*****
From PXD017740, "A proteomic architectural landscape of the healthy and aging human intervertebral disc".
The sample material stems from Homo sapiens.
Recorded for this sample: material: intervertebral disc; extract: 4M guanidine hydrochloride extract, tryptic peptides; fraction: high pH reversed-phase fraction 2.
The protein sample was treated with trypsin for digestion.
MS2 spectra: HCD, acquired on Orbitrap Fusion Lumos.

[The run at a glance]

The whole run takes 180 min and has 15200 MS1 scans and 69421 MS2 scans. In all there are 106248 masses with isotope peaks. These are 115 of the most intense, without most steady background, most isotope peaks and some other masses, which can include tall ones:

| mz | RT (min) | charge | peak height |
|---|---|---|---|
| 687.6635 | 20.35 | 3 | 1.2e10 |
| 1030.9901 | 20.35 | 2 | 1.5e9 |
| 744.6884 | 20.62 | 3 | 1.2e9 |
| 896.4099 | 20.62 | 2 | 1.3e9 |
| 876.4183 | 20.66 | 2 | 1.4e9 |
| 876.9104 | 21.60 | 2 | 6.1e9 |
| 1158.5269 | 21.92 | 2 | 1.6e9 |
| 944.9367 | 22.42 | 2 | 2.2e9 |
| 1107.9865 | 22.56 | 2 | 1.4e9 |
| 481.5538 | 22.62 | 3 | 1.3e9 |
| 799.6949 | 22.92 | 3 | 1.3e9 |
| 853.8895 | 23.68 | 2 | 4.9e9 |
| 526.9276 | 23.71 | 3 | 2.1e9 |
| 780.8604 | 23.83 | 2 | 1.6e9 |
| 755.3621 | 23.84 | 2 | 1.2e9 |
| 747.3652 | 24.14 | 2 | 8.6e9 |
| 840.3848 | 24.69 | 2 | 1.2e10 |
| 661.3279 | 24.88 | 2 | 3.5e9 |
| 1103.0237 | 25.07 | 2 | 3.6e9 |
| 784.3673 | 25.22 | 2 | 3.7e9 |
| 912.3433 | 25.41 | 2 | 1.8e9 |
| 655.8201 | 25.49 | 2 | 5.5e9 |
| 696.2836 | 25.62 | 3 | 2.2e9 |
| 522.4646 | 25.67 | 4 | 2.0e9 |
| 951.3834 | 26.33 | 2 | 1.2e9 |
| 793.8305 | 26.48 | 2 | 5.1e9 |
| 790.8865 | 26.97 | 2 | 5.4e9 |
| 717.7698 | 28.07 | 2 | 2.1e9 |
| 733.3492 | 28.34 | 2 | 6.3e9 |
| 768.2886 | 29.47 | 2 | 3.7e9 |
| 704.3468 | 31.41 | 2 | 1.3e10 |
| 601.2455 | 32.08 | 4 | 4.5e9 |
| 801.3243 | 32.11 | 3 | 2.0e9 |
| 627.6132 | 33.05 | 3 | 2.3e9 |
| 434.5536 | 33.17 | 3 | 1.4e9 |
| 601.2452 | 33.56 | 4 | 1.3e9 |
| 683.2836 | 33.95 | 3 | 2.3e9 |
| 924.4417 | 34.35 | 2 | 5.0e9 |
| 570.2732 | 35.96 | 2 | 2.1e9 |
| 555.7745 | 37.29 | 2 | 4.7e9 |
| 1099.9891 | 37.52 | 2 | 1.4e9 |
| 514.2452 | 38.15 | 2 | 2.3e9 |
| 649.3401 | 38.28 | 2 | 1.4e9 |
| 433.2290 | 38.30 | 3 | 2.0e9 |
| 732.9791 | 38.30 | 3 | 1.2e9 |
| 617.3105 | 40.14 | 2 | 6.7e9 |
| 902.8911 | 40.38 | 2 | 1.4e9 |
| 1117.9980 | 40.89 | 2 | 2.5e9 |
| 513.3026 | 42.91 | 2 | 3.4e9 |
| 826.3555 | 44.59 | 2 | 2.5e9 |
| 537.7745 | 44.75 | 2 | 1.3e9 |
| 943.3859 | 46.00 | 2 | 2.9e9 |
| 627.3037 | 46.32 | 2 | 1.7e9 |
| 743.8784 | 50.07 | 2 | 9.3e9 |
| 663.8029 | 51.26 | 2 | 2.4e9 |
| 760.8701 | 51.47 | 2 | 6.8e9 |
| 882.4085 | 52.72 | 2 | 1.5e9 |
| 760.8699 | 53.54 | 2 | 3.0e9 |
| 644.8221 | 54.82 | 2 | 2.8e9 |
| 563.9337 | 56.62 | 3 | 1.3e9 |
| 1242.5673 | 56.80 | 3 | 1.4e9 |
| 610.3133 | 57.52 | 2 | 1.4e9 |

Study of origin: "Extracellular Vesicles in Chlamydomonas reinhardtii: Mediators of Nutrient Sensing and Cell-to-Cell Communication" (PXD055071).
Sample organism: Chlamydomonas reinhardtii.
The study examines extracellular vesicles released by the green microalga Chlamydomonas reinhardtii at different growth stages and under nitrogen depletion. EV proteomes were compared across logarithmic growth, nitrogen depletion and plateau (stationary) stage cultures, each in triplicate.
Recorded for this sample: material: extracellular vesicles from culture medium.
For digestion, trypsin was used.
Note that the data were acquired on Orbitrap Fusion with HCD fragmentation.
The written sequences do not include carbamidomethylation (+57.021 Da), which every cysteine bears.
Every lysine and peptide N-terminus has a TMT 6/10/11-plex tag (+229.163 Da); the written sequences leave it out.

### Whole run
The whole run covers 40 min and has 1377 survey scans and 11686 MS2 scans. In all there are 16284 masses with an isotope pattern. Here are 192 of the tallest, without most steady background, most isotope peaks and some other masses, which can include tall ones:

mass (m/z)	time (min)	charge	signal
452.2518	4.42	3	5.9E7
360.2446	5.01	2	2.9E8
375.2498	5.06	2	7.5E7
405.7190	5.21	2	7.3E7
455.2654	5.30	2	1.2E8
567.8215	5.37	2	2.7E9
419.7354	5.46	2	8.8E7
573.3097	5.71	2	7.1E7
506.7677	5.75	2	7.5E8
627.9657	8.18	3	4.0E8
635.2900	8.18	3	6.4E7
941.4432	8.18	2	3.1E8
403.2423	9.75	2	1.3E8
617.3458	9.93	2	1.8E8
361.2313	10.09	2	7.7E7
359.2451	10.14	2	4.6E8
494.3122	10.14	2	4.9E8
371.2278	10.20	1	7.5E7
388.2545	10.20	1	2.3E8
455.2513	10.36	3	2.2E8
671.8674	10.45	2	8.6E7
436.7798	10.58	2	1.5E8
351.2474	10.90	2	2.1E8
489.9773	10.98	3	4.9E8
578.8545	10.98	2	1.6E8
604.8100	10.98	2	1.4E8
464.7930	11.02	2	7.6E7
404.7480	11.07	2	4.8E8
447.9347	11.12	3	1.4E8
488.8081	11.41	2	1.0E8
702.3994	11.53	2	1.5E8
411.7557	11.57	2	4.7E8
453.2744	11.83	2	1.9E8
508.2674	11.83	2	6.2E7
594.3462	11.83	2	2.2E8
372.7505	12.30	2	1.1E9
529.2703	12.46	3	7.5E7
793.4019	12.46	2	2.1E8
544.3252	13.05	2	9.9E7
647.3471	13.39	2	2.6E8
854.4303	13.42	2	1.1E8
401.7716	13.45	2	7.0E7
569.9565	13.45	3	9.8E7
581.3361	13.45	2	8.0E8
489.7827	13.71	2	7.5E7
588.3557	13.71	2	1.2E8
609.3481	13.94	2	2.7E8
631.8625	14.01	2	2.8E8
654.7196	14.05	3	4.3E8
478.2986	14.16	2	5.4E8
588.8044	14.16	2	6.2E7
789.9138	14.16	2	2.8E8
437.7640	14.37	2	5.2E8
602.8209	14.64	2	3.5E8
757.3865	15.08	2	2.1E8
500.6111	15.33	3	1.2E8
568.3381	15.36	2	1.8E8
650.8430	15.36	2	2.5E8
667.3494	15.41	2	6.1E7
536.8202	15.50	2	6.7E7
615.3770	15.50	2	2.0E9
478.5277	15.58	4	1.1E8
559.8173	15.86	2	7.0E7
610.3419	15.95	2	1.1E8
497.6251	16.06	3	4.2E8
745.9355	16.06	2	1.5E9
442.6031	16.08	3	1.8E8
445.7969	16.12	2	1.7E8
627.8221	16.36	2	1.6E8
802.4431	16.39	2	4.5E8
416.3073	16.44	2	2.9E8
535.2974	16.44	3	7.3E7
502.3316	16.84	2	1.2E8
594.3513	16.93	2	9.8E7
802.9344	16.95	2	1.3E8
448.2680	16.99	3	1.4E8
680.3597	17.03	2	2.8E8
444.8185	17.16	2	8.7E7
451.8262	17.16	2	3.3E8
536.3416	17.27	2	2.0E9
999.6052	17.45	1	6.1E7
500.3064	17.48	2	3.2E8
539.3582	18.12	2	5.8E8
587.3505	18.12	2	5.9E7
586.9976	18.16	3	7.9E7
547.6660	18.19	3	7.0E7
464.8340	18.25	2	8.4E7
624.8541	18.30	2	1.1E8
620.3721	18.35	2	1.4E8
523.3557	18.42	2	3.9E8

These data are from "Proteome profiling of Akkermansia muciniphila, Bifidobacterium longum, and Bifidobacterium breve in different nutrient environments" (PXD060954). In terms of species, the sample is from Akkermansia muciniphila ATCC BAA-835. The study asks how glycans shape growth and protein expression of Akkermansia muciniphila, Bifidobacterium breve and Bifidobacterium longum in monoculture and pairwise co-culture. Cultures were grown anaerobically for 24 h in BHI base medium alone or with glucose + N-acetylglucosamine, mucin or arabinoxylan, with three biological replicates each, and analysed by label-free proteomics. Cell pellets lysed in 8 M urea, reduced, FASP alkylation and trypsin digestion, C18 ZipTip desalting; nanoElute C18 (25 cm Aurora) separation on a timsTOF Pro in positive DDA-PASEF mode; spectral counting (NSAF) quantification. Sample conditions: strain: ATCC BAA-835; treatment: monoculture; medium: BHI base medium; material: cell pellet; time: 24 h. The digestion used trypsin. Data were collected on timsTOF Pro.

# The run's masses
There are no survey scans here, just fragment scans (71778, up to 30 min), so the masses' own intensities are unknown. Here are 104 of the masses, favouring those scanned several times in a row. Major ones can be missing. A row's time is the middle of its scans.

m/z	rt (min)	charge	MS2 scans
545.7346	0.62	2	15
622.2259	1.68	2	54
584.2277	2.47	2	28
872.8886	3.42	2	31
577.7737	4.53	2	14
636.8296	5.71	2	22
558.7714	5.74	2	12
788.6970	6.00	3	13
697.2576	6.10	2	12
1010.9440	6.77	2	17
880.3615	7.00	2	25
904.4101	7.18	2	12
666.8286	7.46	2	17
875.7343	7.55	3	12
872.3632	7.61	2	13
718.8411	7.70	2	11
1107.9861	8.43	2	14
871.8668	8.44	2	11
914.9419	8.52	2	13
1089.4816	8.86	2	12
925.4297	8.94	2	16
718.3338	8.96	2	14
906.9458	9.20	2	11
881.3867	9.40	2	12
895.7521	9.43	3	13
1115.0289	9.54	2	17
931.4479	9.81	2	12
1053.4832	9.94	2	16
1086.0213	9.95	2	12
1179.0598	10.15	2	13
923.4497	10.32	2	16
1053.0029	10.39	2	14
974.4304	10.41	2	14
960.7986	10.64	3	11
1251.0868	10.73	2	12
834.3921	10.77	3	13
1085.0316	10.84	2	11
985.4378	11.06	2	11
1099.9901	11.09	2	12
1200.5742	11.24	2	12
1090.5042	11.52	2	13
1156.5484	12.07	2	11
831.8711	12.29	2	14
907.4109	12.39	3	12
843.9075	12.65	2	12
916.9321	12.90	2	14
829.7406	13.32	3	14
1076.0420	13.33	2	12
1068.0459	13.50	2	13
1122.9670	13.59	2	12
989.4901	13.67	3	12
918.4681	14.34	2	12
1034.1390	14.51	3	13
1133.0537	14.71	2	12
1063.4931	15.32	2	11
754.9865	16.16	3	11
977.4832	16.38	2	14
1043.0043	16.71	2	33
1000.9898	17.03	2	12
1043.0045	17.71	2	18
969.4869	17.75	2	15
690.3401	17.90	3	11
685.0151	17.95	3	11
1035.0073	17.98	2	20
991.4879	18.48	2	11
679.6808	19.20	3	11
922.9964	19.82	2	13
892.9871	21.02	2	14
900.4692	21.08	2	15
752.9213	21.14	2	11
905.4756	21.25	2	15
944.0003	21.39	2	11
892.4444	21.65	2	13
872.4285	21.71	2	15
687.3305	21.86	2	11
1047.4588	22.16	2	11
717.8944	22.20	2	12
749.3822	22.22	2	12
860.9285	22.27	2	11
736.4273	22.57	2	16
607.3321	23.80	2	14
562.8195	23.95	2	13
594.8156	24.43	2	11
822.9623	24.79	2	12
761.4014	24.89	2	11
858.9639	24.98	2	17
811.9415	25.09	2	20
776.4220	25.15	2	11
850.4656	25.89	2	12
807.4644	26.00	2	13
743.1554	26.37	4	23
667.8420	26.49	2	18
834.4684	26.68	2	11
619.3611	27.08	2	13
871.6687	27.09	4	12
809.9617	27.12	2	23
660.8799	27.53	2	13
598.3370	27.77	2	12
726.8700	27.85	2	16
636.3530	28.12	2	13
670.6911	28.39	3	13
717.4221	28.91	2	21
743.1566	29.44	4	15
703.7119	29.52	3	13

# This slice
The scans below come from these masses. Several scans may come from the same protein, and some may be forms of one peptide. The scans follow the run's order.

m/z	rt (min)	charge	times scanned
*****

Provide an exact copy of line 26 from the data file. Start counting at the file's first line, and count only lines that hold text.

| 840.3848 | 24.69 | 2 | 1.2e10 |